On 25 February 2016, JOM NAIK KERETAPI embarked on a trip around the Malay Peninsular from Kuala Lumpur, Malaysia to Hat Yai, Thailand with the northbound journey via Sungai Golok on the eastern side of the Malay Peninsular, and the southbound journey via Padang Besar, on the western side of the Malay Peninsular.
After breakfast and purchasing our SIM cards, we headed back to the railway station to continue our journey towards Hat Yai.
Yala Railway Station is conveniently located on “Rotphai Road” or “Rotfai Road”, which literally translates to Railway Road. Rather, the influence of the railways has led to roads named after the adjacent railway station.
The facade of Yala Railway Station.
Ordinary 463 arriving at Yala, around 90 minutes late. This train was probably supposed to cross with our train, Ordinary 452 here but was instead just passing by, which meant our train was delayed further and the passengers of Ordinary 463 were scurrying to change platforms at the last moment.
Ordinary 463 from Phatthalung bound for Sungai Golok.
Finally, our train arrived, 33 minutes late. This will be our ride to Hat Yai. Ordinary 452 runs from Sungai Golok to Nakhon Si Thammarat, a journey which will take 9 hours and 10 minutes on schedule.
Vendors once again waste no time to get onboard to hawk their snacks. For those travelling on a non-air conditioned train for one of the first times, fruits and drinks would be more important. They go for 10 or 20 baht, depending on which vendor you purchase it from.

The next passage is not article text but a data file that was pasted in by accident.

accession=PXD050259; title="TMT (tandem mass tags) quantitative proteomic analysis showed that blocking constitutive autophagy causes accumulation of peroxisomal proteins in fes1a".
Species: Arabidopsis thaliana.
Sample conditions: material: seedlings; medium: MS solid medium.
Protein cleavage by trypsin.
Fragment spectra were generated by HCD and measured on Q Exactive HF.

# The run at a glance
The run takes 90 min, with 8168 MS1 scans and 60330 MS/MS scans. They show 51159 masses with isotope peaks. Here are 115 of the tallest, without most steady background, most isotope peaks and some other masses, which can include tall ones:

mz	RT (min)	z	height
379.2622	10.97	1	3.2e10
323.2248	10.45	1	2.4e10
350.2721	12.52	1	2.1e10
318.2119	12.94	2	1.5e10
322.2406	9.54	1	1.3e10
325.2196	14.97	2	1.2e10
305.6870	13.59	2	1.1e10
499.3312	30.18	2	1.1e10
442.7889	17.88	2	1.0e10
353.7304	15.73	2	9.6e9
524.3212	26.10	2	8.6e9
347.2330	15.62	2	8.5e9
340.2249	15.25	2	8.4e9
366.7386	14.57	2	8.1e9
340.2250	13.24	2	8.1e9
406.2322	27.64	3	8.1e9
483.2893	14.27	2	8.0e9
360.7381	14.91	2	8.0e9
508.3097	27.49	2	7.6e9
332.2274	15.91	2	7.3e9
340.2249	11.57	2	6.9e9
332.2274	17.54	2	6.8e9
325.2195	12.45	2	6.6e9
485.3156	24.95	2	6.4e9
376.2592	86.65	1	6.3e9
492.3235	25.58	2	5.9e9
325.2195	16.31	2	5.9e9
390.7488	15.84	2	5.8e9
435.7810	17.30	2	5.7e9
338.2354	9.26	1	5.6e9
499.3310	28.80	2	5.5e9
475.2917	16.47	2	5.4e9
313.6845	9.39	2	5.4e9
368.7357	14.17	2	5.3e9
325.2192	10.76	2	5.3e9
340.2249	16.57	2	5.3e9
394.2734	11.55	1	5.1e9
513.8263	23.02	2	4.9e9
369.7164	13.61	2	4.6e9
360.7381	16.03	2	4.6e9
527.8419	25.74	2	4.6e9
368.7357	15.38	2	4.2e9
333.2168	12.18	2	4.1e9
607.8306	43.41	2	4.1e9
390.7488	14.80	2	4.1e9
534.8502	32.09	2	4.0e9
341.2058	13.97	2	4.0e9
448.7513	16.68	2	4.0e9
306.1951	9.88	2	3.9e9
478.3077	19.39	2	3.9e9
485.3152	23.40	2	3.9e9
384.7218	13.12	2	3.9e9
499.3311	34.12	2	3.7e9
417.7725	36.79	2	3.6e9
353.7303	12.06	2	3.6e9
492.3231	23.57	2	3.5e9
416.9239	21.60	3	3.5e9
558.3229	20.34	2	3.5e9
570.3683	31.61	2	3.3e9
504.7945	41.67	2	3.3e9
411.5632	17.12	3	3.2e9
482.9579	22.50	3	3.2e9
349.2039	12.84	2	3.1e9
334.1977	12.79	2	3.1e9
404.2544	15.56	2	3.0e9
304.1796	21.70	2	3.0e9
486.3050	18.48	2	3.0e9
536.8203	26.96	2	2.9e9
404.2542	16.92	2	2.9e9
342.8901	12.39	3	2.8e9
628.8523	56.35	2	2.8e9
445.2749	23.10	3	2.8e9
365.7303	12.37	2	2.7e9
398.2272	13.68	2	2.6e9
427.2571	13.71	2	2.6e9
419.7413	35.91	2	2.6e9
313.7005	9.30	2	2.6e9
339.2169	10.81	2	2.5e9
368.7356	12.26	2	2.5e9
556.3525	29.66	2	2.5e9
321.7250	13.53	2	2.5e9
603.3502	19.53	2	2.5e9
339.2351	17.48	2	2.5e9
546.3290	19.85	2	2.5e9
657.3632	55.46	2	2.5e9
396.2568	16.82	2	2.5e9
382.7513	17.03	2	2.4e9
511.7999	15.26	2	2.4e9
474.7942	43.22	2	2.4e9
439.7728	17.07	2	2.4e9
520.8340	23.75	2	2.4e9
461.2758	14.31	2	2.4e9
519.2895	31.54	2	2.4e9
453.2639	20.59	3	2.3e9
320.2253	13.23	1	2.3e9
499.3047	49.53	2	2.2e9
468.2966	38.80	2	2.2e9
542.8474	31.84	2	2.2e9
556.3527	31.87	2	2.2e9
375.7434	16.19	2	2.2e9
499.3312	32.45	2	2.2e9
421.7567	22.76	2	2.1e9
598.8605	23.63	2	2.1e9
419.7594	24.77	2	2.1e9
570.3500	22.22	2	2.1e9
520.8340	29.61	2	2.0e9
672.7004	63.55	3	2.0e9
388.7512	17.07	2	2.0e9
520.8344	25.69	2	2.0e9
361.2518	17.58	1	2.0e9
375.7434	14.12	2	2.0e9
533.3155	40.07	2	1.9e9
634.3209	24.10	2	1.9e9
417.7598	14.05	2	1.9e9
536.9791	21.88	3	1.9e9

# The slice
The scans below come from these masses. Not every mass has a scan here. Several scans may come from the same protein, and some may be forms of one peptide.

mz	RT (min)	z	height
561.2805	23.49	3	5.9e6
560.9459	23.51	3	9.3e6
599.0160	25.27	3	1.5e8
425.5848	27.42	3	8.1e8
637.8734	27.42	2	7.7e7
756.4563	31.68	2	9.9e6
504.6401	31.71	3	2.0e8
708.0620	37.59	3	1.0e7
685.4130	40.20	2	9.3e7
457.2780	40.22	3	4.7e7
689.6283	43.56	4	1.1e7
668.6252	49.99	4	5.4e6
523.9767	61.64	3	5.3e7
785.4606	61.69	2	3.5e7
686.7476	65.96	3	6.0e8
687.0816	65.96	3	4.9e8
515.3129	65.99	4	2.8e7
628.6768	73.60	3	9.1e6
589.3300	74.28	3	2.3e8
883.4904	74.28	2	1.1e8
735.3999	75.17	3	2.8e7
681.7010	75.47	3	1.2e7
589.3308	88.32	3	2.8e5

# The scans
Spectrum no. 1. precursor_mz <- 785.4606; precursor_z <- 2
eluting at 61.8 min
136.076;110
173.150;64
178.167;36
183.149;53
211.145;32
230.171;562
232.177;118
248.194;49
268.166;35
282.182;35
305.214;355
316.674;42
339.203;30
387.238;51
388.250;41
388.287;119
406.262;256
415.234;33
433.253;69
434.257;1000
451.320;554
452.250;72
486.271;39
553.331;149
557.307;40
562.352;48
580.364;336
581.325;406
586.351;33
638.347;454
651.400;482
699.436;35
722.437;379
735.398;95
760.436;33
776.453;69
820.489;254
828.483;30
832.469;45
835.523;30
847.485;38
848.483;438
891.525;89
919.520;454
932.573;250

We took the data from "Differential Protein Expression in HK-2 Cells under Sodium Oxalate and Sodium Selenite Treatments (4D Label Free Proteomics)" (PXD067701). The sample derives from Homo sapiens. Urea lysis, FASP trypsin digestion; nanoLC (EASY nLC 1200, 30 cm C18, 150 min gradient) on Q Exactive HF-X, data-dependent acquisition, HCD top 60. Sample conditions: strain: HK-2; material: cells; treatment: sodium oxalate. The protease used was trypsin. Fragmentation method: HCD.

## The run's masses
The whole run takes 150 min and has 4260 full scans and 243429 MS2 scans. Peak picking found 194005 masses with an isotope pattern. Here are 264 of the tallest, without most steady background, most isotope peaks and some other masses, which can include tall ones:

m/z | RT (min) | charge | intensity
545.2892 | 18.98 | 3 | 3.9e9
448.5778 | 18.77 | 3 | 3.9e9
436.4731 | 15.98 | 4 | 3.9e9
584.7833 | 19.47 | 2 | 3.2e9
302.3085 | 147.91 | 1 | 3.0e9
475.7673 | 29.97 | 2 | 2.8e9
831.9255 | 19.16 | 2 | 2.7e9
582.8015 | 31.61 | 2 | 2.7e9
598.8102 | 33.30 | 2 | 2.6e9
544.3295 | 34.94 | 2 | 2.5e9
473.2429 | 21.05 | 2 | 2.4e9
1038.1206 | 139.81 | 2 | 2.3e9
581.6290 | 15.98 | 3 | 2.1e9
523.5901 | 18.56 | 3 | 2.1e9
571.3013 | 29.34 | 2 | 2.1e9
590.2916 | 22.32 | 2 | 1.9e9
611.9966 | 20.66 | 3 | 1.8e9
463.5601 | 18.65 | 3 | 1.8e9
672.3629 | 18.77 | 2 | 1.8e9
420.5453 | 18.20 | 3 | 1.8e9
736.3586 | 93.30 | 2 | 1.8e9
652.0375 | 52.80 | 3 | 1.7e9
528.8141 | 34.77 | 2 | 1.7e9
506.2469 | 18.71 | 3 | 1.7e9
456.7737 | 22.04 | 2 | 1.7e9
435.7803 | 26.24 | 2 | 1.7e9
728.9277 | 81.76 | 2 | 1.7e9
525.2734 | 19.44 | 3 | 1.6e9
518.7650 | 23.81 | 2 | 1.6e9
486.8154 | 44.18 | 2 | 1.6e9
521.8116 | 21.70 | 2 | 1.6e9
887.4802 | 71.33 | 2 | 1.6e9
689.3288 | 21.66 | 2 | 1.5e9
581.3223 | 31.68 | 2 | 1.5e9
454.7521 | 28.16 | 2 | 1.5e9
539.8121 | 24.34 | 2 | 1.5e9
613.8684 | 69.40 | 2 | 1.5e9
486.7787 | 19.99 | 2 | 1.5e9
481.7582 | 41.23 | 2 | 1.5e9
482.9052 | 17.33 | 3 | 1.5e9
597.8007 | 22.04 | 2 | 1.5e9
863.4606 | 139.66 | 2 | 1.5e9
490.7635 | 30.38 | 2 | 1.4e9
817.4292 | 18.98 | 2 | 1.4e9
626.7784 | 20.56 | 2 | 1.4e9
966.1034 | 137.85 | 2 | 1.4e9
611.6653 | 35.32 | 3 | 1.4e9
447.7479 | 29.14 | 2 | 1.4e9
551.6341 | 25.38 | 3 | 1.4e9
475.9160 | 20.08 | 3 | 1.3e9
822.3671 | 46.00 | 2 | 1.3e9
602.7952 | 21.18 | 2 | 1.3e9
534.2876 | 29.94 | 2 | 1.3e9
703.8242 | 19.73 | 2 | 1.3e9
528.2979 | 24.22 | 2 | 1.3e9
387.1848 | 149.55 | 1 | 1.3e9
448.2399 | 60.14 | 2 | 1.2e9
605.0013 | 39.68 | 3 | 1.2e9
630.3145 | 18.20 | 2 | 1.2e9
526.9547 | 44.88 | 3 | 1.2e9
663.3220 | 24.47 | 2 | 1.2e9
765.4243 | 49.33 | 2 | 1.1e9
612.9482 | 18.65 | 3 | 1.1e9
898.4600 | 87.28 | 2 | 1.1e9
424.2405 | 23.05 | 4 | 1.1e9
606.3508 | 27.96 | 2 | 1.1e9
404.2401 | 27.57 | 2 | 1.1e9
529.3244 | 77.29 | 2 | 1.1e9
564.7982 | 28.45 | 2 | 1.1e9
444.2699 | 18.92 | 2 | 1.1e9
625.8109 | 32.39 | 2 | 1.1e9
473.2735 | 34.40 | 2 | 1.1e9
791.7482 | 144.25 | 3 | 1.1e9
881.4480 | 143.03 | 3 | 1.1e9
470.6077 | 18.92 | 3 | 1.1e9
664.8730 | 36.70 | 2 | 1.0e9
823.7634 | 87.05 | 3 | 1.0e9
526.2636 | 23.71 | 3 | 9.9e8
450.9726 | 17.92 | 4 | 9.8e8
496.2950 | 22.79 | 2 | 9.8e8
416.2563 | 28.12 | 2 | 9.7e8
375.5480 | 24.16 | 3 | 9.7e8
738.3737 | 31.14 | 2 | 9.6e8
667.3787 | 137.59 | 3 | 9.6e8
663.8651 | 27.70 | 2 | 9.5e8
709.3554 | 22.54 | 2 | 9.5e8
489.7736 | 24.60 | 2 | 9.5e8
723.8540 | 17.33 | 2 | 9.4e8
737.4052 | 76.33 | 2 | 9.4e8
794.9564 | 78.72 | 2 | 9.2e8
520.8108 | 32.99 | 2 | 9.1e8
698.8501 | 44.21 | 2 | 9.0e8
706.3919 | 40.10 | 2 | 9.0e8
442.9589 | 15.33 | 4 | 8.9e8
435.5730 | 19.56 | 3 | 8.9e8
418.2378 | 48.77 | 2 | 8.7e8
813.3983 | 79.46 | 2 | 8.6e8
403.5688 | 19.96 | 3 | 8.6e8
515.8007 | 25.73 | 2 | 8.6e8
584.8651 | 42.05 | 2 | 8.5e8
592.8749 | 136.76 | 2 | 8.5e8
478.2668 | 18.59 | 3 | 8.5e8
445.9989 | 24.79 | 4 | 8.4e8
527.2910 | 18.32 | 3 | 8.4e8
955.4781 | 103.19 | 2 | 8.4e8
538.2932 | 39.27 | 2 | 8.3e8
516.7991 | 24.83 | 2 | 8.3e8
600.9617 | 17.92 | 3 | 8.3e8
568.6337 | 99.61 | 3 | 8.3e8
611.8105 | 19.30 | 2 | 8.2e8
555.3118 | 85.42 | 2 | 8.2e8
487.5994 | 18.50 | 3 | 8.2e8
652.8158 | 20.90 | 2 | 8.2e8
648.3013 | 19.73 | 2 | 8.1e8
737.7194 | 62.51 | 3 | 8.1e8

Making a stop at Wat Chang Hai station. While a simple station, it is one of the more beautiful stations along the line, serving the adjacent temple.
Wat Chang Hai, or Temple of Elephant Gifts, as seen from the train. This temple is more than 300 years old.
Crossing with Special Express 37 from Bangkok to Sungai Golok at Na Phra Duk. This train is delayed by approximately 3 and a half hours.
More snacks on board for sale, including mangoes, peanuts, hard boiled quail eggs and fish crackers.
At Chana station, we entered the loop line with Ordinary 451 already inside. We will be crossing with Special Express 41 and it will overtake Ordinary 451 together, due to its priority.
Our train in the loop line.
Waiting for Special Express 41. The technical term for this arrangement is called permissive working.
Special Express 41, operating as a 3-car DMU, passing through Chana at speed. This train is from Bangkok, bound for Yala. The ticket includes meal services during the journey.
We arrived at Hat Yai after a net 80 minute delay. No complains about the delay though, since it allows us to explore more of the railways.
The facade of Hat Yai Railway Station.
After checking into our hotel, we would embark on a tour of the nearby markets in Hat Yai town.